Nikki:              Actually, according to the Department of Agriculture's recent updates on COVID-19, they're saying there's no evidence to support transmission of the virus with any of those foods that had been either imported or transported throughout the country. It's important to remember that, unlike bacteria that causes foodborne illness, the virus, as I mentioned before, doesn't multiply on or in foods, and the current research shows that it can only survive for a very limited time on most surfaces. Most often, even if a product or packaging were carrying the virus or it was handpicked by someone who was infected and maybe had the virus on their hands, it would most likely die during transport. I think that can put a lot of consumers' minds at ease — although, as I previously mentioned, it's always just a good idea to keep following that (guideline to) wash your fresh fruits and veggies when you get them home from the store and wipe down that food packaging, just for that final line of defense.


Michelle:       We keep hearing about the importance of supporting local businesses, especially restaurants, during this time, as the bulk of their business is gone. They're only doing takeout right now or curbside pickup or delivery, but is that safe? Is it actually safe to get takeout and delivery from restaurants during a pandemic like this?


Nikki:              Yes, it is. I'm happy to hear that you mentioned supporting local businesses, particularly restaurants right now, when we can't dine in. The takeout and delivery from restaurants can actually be a very good alternative to obtaining food because, unlike grocery shopping, it really does greatly reduce the need to interact with other people. Most restaurants have instituted contactless delivery or pickup practices that allow people to either pre-pay for food or receive it without coming close to another person, which we know is the biggest risk factor for the disease, interacting closely with other people. If you are worried about bringing those foods into your home, to further reduce your risk, just transfer that food, that takeout, to a plate when you get home, dispose of the containers and then, again, always wash your hands before you eat — but it is a very good and, typically, very safe way to obtain food.


Michelle:       We keep hearing about the 65-and-up population (being) at an increased risk of COVID-19 at this time. I wonder, from a dietary point of view, somebody in that age bracket — does the immune system change with age, and does that age group have to eat differently?


Nikki:              Yes. As we age, our immune response capability becomes reduced, which, in turn, may contribute to more infections. While some people age healthily, the conclusion of many studies is that, compared with younger people, elderly folks are more likely to contract infectious diseases and viruses and are more likely to die from them. Interestingly, there appears to be an even stronger connection between nutrition and immunity in the elderly. A form of malnutrition that's actually surprisingly common, even in affluent countries, is known as micronutrient malnutrition. Micronutrient malnutrition occurs when a person is deficient in some of the essential vitamins and trace minerals that are obtained through diet. Older people often tend to eat less, and they have less variety in their diets. One important question is, perhaps, whether dietary supplements may help older people maintain a healthier immune system — something to be discussed with their doctor or dietitian.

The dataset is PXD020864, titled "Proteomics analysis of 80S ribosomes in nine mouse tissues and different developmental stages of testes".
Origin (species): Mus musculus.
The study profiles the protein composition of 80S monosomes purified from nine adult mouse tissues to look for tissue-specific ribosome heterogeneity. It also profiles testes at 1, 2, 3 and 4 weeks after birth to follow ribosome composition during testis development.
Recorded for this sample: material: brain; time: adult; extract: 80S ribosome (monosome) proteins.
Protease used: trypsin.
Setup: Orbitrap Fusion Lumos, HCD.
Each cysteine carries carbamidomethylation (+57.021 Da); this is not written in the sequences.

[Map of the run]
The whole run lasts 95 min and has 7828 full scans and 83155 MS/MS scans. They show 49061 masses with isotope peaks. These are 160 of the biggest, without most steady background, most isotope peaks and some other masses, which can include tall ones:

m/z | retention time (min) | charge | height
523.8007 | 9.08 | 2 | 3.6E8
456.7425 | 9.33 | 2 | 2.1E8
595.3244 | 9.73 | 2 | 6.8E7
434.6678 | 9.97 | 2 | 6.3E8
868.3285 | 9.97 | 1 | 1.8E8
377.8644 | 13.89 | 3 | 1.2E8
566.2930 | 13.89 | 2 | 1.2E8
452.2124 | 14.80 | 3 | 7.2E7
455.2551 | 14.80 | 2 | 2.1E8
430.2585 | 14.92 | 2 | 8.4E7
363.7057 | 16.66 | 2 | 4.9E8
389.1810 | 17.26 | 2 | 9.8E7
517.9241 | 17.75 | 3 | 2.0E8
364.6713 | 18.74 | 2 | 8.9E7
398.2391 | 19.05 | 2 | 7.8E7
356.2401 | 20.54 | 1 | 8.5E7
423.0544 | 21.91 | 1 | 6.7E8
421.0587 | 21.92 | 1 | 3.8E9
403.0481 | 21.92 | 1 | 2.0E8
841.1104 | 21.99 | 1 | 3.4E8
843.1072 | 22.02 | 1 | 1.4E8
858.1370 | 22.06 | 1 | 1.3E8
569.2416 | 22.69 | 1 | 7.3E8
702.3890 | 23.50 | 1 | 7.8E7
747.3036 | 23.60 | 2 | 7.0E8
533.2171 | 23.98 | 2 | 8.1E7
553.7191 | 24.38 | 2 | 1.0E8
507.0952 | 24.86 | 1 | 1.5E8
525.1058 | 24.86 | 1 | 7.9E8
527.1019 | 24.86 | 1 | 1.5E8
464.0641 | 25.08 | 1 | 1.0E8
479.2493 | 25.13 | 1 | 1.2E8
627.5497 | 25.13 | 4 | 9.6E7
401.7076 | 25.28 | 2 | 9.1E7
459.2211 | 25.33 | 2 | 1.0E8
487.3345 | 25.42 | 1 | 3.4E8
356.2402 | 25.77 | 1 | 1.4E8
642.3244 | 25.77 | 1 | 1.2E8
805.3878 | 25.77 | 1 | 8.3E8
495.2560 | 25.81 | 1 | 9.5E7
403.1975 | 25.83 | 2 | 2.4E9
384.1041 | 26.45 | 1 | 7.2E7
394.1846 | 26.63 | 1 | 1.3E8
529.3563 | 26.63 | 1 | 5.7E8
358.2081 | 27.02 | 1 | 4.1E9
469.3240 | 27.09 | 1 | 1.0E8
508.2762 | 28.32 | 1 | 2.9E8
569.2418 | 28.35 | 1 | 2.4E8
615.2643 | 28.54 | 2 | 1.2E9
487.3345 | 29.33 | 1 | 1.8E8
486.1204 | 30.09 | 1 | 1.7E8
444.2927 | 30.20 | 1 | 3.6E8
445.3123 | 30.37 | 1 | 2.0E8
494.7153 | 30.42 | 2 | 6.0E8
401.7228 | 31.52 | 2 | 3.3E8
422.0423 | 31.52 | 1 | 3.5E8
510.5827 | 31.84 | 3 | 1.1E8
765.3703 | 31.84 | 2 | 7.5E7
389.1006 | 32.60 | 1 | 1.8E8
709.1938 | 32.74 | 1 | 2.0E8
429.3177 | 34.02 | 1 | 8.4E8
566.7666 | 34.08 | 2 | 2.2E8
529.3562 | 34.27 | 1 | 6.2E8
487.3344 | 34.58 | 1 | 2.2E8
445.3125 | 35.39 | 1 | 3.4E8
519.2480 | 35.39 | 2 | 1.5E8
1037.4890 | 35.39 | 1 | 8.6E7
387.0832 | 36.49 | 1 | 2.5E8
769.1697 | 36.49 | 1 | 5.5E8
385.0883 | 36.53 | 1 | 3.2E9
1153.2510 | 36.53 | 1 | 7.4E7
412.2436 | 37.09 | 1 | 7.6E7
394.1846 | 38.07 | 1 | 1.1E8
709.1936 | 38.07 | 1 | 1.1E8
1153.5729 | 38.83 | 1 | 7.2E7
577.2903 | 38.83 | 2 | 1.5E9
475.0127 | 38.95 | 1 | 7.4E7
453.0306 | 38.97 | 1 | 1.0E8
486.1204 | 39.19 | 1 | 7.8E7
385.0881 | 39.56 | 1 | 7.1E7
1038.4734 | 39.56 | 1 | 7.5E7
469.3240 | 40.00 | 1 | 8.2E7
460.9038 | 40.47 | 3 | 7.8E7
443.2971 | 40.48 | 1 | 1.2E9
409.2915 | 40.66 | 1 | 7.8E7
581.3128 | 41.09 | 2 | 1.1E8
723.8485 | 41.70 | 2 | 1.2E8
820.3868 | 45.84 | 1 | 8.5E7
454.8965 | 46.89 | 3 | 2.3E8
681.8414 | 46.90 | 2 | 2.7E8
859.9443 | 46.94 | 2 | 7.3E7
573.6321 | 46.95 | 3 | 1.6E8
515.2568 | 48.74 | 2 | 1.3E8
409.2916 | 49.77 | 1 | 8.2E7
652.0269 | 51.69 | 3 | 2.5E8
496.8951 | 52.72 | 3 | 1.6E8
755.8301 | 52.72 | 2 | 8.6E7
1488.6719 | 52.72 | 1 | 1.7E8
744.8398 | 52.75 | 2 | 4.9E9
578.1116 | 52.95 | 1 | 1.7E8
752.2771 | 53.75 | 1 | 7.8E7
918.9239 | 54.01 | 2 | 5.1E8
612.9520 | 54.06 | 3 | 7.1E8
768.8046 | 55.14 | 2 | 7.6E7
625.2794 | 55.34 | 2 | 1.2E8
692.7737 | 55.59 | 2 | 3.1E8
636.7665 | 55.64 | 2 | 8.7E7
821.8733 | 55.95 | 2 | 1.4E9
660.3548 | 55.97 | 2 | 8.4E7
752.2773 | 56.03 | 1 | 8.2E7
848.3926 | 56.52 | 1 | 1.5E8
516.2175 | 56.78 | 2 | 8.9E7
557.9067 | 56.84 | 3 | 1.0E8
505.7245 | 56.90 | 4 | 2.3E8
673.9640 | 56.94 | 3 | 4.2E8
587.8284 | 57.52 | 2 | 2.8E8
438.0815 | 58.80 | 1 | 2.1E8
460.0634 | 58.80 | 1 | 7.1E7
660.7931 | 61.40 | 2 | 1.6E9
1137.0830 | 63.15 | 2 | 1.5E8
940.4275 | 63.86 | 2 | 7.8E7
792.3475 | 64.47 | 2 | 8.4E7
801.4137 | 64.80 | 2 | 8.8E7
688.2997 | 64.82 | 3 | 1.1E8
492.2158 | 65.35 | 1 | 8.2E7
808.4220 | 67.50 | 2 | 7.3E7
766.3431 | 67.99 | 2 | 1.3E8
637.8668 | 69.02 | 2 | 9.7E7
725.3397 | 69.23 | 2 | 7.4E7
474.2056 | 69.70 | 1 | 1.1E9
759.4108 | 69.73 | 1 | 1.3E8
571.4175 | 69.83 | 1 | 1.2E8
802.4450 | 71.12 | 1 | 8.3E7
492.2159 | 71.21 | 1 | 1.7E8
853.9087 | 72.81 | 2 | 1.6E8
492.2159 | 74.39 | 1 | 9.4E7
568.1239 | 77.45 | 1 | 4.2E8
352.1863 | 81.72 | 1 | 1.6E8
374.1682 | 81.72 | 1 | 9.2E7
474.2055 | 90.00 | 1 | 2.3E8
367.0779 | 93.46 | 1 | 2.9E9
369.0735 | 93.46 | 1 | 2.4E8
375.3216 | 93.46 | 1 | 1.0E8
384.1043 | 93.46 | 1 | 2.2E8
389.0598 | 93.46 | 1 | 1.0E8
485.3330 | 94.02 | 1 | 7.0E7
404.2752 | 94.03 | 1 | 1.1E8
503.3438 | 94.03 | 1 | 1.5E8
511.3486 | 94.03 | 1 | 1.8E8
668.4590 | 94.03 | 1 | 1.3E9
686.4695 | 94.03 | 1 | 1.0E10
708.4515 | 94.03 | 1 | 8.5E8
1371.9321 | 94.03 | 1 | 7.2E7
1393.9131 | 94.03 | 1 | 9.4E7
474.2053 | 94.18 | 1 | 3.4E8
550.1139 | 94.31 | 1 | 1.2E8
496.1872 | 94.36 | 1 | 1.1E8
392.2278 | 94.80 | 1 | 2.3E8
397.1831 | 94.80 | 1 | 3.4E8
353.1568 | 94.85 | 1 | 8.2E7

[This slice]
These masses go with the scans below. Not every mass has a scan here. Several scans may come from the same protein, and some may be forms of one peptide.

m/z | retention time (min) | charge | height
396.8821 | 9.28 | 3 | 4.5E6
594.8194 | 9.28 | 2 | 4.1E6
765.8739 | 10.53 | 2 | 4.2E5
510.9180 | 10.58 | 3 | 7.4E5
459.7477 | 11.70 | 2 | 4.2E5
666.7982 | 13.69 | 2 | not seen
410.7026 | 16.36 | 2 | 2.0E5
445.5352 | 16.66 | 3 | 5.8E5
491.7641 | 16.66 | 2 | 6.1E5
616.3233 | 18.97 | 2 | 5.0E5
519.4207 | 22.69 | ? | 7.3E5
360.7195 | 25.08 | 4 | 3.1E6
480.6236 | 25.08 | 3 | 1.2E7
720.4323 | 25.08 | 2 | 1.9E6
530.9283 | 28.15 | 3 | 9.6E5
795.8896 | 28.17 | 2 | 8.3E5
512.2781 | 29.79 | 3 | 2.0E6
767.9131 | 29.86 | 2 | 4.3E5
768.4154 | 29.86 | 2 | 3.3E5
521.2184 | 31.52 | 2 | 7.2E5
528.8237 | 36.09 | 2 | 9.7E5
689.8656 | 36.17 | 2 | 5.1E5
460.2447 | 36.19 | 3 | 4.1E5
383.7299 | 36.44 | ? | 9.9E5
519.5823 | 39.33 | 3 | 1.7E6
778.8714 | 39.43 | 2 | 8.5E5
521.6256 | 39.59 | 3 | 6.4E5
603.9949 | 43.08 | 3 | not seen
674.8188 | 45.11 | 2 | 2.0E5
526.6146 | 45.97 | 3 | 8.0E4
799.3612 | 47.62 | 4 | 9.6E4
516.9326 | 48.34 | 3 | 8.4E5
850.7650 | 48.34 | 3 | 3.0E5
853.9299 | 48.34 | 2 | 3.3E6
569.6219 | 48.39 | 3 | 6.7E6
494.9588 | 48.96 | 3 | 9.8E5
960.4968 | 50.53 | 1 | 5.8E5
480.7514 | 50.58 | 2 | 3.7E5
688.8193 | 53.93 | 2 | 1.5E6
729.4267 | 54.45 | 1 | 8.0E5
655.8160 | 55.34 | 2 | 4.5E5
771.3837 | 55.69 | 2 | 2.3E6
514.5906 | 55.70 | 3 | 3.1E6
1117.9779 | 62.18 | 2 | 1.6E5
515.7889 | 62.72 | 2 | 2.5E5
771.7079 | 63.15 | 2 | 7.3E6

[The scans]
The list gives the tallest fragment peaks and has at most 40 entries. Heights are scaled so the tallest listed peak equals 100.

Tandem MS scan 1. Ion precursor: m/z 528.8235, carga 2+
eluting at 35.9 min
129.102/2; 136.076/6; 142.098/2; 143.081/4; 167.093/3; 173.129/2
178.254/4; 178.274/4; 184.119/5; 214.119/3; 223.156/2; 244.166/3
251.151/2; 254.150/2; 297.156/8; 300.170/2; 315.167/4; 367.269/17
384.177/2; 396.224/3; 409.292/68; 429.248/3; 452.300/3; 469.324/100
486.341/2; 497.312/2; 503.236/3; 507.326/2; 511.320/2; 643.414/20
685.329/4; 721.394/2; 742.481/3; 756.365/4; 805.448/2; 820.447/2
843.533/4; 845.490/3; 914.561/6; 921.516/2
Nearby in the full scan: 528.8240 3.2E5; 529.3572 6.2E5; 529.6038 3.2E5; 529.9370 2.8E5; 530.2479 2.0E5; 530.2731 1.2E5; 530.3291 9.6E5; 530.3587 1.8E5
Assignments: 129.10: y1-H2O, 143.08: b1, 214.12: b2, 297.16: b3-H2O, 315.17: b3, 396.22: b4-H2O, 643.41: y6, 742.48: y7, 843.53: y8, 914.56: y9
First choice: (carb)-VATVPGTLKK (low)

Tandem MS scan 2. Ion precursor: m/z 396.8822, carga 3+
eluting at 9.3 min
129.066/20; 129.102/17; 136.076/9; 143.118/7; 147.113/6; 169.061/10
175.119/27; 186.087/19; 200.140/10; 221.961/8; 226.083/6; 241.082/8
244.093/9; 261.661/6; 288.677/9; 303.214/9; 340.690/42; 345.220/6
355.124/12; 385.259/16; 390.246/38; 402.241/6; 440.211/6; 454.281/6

Michelle:       I wonder, Nikki, if you can talk about why, during this time, (when) everybody's schedules are just changed suddenly, everybody's lives are just uprooted and nothing is normal, why is it so easy to get off-track, and what can we do to try to maintain some sort of normalcy from a dietary perspective?


Nikki:              Yeah. As you've mentioned, Michelle, it's so easy to get off-track during this time because our schedules are changed, and many of us have been forced into this change without any prior warning — working from home, taking care of children and family members from home — and everything's just been thrown out of whack. Some really important things, and fairly easy things, that you can do is just try to keep yourself on a regular schedule. Go back to thinking about what was your schedule for eating, grocery shopping, working out, trying to stay active, sleep — what were your tactics for minimizing stress before this? Try to pull in as much of those tactics as you can, because many of those you know already worked for you, and then try to change that around and make it fit your new schedule.